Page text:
Our Story

A group of men and women pose for a photo
Our team in Winter Park, Colorado.

… As Written by Ryan Wilson

I suppose I could write a book about my life and experiences.

I am genuinely fascinated by other people and myself. 

We are all interesting creatures.

For me, I was born with Osteogenesis Imperfecta. It’s a rare condition that causes brittle bones.

Basically, I have broken 50 to 60 bones and have had multiple surgeries. 

I really didn’t think of myself as “different” when I was younger, and, to a certain extent, I still think I’m just like most people.

In college, I saw up close and personal several of the greatest Paralympic athletes in the world, even history.

They were towering figures in my eyes: huge muscles, fast wheelchairs, and unbelievable records.

Outside a restaurant in Colorado Springs, Co., Ryan Wilson, wearing a Team Trust shirt, poses with friends Nick Manely and Amanda McGrory. Amanda sits on the left, and holds a painting from Nick. Nick crouches down in between Ryan and Amanda, who both use wheelchairs.
Here I pose with Amanda McGrory (left), her service dog Calvin, and Nick Manely.

I will admit, I was slightly awestruck in the beginning.

Once I built relationships with them, I saw that their hearts were larger than their muscles, and their kindness was way more powerful than their world records.

It was amazing.

Then, in 2018, I went on a production shoot in Winter Park, Co. 

It’s a small area tucked in the Rocky Mountains a couple hours northwest of Denver.

We were filming trust as it is expressed between visually impaired skiers and their able-sighted guides.

We strapped GoPros on the skiers and their guides who ripped down ski slopes untethered at 60 miles per hour.

Four people are pictured in a wintery scene in Winter Park, Co. Two men in the middle, Nick Manely, and Randy Wrenn, Jr., are skiers. Nick wears a "guide" vest to indicate that he is Randy's guide. Randy, who has a visual impairment, wears a vest that reads, "Blind skier." A woman stands to Nick's left, and straps a GoPro on his chest. A man, wearing a hat, holds audio equipment that soon be attached to Randy's headset. Randy wears a headset to communicate with Nick when they are skiing.
Our team straps GoPros on Nick Manely (right) and Randy Wrenn, Jr. (left)

We accompanied our footage with sit down interviews in which I asked skiers about this very visible expression of trust.

I asked such questions as:

– How did you build your trust?

– What has this trust enabled you to do personally and athletically?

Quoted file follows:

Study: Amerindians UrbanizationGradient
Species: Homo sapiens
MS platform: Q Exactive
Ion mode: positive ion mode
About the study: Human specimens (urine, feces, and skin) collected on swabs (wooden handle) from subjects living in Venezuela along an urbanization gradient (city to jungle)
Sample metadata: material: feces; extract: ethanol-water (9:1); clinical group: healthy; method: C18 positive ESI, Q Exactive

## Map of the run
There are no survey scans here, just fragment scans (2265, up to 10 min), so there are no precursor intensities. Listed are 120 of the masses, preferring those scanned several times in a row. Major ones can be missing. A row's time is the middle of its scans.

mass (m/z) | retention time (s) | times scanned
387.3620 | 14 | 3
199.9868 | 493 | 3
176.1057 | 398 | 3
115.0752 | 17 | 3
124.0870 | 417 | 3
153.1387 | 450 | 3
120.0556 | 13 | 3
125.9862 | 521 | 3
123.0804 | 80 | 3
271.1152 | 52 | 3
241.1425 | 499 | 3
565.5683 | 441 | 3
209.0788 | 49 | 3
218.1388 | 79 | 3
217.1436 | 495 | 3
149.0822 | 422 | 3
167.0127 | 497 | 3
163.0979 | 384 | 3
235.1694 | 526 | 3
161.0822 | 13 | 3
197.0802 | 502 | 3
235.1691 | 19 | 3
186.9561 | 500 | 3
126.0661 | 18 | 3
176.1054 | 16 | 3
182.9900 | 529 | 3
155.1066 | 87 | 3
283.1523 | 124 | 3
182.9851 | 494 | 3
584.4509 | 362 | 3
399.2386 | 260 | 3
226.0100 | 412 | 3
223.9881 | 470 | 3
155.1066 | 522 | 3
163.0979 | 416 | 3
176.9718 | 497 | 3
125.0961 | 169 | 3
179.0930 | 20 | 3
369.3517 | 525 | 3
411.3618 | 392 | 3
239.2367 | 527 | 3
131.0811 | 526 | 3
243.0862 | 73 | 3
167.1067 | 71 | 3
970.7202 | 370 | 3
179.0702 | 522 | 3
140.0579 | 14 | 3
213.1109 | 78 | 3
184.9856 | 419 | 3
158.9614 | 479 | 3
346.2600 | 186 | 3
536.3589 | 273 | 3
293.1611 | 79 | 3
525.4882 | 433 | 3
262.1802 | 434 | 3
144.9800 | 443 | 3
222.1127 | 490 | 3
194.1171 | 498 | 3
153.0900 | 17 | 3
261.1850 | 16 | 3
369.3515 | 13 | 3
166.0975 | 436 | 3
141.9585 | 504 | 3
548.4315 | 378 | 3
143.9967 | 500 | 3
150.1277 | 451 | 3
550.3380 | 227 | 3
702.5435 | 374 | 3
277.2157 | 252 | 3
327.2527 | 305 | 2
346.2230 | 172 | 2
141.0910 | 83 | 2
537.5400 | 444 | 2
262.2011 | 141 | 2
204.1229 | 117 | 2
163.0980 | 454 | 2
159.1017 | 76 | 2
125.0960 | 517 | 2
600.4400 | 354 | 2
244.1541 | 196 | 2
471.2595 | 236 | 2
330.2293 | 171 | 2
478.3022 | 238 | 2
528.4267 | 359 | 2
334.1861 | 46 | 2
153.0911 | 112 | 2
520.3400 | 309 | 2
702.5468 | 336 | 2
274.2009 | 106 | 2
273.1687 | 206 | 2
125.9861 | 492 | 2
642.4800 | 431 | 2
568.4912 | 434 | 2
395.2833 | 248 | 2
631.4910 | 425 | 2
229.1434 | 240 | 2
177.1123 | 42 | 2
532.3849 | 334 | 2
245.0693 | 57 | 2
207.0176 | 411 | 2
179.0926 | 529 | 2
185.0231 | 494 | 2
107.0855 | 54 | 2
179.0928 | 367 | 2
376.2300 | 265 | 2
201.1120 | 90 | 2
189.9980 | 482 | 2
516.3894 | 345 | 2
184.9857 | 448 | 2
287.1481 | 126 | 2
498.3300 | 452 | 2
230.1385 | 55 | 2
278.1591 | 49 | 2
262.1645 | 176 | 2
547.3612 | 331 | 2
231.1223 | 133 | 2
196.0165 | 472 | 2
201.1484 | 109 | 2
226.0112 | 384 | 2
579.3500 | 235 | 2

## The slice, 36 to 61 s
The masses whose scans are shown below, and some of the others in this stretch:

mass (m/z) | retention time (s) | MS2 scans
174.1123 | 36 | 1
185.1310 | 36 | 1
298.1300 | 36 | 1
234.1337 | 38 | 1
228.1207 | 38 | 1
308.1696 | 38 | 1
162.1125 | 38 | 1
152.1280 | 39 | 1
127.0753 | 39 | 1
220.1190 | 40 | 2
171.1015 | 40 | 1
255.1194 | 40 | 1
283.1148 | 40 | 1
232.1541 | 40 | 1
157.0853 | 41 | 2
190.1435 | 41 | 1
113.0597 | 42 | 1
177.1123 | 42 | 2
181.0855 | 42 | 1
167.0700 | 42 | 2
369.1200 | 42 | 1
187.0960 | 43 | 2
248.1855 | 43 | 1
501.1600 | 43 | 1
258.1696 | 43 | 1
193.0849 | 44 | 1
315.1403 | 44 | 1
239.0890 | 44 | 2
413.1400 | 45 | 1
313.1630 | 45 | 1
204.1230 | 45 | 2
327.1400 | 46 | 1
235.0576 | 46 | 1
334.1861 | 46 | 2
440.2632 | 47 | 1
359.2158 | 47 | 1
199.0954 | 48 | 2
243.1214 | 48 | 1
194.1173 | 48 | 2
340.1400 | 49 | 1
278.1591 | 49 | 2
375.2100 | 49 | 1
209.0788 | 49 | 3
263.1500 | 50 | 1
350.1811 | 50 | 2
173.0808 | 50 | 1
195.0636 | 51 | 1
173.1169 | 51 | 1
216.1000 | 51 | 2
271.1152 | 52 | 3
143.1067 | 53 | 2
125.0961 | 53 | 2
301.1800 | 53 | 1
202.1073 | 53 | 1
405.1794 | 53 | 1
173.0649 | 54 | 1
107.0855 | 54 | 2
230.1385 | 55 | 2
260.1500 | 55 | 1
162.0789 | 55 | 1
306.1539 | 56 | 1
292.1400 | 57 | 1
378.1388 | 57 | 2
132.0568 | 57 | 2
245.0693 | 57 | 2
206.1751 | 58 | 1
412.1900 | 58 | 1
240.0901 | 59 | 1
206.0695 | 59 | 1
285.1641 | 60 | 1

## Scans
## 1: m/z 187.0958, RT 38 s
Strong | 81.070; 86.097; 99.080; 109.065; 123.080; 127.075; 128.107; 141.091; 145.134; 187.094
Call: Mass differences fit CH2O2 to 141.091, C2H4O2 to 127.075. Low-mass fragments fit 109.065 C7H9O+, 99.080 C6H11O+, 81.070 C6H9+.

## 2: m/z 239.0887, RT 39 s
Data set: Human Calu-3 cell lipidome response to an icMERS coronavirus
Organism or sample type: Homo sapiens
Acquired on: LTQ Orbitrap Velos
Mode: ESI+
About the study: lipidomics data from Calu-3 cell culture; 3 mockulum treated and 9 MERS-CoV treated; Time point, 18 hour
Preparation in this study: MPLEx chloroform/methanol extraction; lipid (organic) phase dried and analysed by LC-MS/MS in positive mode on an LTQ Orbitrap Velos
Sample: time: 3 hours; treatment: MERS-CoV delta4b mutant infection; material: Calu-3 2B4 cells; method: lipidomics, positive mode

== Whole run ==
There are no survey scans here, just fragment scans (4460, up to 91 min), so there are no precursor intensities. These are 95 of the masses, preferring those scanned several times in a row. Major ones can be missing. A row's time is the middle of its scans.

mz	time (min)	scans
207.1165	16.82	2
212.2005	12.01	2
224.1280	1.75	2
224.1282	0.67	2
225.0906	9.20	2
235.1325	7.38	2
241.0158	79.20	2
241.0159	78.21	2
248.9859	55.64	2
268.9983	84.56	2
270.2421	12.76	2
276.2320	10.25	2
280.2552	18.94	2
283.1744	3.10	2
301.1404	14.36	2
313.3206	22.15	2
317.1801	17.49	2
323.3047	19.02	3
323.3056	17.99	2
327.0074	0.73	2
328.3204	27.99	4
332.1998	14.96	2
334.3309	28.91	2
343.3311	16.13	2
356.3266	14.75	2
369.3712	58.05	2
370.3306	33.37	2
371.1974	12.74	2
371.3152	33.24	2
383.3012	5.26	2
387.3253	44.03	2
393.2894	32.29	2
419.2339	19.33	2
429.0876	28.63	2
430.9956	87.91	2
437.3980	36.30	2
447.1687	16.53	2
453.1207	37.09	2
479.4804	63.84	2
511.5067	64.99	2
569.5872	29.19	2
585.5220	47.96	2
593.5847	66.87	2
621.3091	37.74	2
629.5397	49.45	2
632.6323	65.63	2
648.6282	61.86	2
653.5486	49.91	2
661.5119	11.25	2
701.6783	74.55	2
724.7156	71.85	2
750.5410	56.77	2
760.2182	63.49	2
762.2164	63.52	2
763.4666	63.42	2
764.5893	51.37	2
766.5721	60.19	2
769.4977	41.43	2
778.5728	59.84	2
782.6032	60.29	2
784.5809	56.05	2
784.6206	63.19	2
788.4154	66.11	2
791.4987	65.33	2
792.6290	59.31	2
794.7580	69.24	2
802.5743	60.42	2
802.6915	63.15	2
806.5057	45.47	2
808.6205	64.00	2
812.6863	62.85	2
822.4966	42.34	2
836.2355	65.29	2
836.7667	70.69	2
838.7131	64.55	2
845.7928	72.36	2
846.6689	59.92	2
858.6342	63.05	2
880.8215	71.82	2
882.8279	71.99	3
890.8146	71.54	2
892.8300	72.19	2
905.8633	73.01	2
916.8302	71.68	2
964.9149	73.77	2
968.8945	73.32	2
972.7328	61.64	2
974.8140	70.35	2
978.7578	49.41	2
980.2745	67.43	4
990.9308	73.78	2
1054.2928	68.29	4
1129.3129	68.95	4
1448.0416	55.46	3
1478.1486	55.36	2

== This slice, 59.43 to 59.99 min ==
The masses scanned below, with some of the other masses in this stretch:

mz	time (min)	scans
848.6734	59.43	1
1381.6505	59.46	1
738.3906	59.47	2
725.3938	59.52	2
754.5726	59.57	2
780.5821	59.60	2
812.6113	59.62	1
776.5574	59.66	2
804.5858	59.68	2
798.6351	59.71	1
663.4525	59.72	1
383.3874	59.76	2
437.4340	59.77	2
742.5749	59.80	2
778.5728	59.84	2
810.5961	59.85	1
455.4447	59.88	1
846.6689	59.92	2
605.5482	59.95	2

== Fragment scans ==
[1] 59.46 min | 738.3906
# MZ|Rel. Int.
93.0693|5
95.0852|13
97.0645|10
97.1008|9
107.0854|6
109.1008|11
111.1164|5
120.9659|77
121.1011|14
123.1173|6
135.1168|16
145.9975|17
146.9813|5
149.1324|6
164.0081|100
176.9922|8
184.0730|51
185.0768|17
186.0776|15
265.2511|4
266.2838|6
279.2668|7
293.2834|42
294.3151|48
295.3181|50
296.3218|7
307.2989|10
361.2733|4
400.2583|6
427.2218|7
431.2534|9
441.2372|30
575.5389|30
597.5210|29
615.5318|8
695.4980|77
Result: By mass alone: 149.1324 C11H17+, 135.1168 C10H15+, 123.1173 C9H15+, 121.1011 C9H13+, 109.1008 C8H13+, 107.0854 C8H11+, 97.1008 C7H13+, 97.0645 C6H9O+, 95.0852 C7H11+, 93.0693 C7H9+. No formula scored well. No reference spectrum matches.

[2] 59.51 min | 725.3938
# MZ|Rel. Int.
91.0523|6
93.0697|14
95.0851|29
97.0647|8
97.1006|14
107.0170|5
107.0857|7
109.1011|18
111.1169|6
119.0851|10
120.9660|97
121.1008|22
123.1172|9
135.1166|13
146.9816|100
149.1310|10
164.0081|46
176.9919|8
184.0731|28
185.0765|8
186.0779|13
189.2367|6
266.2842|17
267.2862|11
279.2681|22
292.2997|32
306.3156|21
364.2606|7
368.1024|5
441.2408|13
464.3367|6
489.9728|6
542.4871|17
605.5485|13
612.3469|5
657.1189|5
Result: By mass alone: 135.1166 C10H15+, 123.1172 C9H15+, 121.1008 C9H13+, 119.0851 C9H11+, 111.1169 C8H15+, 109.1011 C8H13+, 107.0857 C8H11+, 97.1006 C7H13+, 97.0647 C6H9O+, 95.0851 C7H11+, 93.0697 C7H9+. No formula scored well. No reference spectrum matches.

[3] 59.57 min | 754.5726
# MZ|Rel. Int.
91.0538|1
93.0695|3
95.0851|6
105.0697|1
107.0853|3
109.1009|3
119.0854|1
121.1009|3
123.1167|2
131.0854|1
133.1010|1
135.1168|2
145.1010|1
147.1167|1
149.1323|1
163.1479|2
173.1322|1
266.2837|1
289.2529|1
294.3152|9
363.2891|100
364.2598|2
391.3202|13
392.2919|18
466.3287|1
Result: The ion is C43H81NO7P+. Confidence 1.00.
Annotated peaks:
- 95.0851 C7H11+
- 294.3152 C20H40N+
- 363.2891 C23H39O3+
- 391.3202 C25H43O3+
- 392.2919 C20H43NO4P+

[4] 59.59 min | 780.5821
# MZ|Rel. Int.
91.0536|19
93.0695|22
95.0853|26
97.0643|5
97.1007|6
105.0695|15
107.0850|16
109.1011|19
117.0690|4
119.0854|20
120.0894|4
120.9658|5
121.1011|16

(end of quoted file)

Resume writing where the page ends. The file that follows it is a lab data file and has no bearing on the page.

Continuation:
– Where would you be without this trust?

As I asked questions, I started to feel as if this film was about me.

I have had to rely on assistants to help me with very personal tasks.

I have had to put my life, just like these visually impaired skiers, into the hands of strangers.

That resonated, and, honestly, still does.

The film on trust led to the creation of Team Trust Productions, or Team Trust, for short.

The idea, sure, is to capture the relationship between the disability community and those not in the community and vice versa.

Moreover, I want you to feel the trust, love and friendship persons with disabilities have with one another.

Jane Dunhamn, wearing a white sweatshirt, poses with her daughter, Scherrone. Scherrone is in a power wheelchair, and she wears a red shirt with blue and white stripes on the sleeves.
Jane Dunhamn (right) poses with her daughter, Scherrone.

I want you to see who they really are, their authentic selves.

I genuinely want to help our clients tell their stories to the best of their abilities. 

I may push here and there, but that’s because I see our clients’ potentials. I believe in them, like I do you. 

Please don’t hesitate to reach out if you ever want to talk and / or do business together.

My team and I can bring a level of understanding of the disability community like no other.

I am not saying that to sound arrogant. I just firmly believe my experiences of talking with persons with disabilities all over the world will benefit you and our community.

I have worked for the International Paralympic Committee, the US Olympic and Paralympic Committee, and the US Olympic and Paralympic Museum, and I have spoken with persons with disabilities all over the world — in countries like Brazil, Germany, Australia, China and South Africa.  

That, if I may, has taught me the importance of listening to understand, setting aside differences, and building deep connections.

At the end of the day, what matters the most to me is … you.

I don’t live by the rule, “Treat others how you want to be treated.”

I live by this rule, instead:

“Treat others how they want to be treated.”

All the best,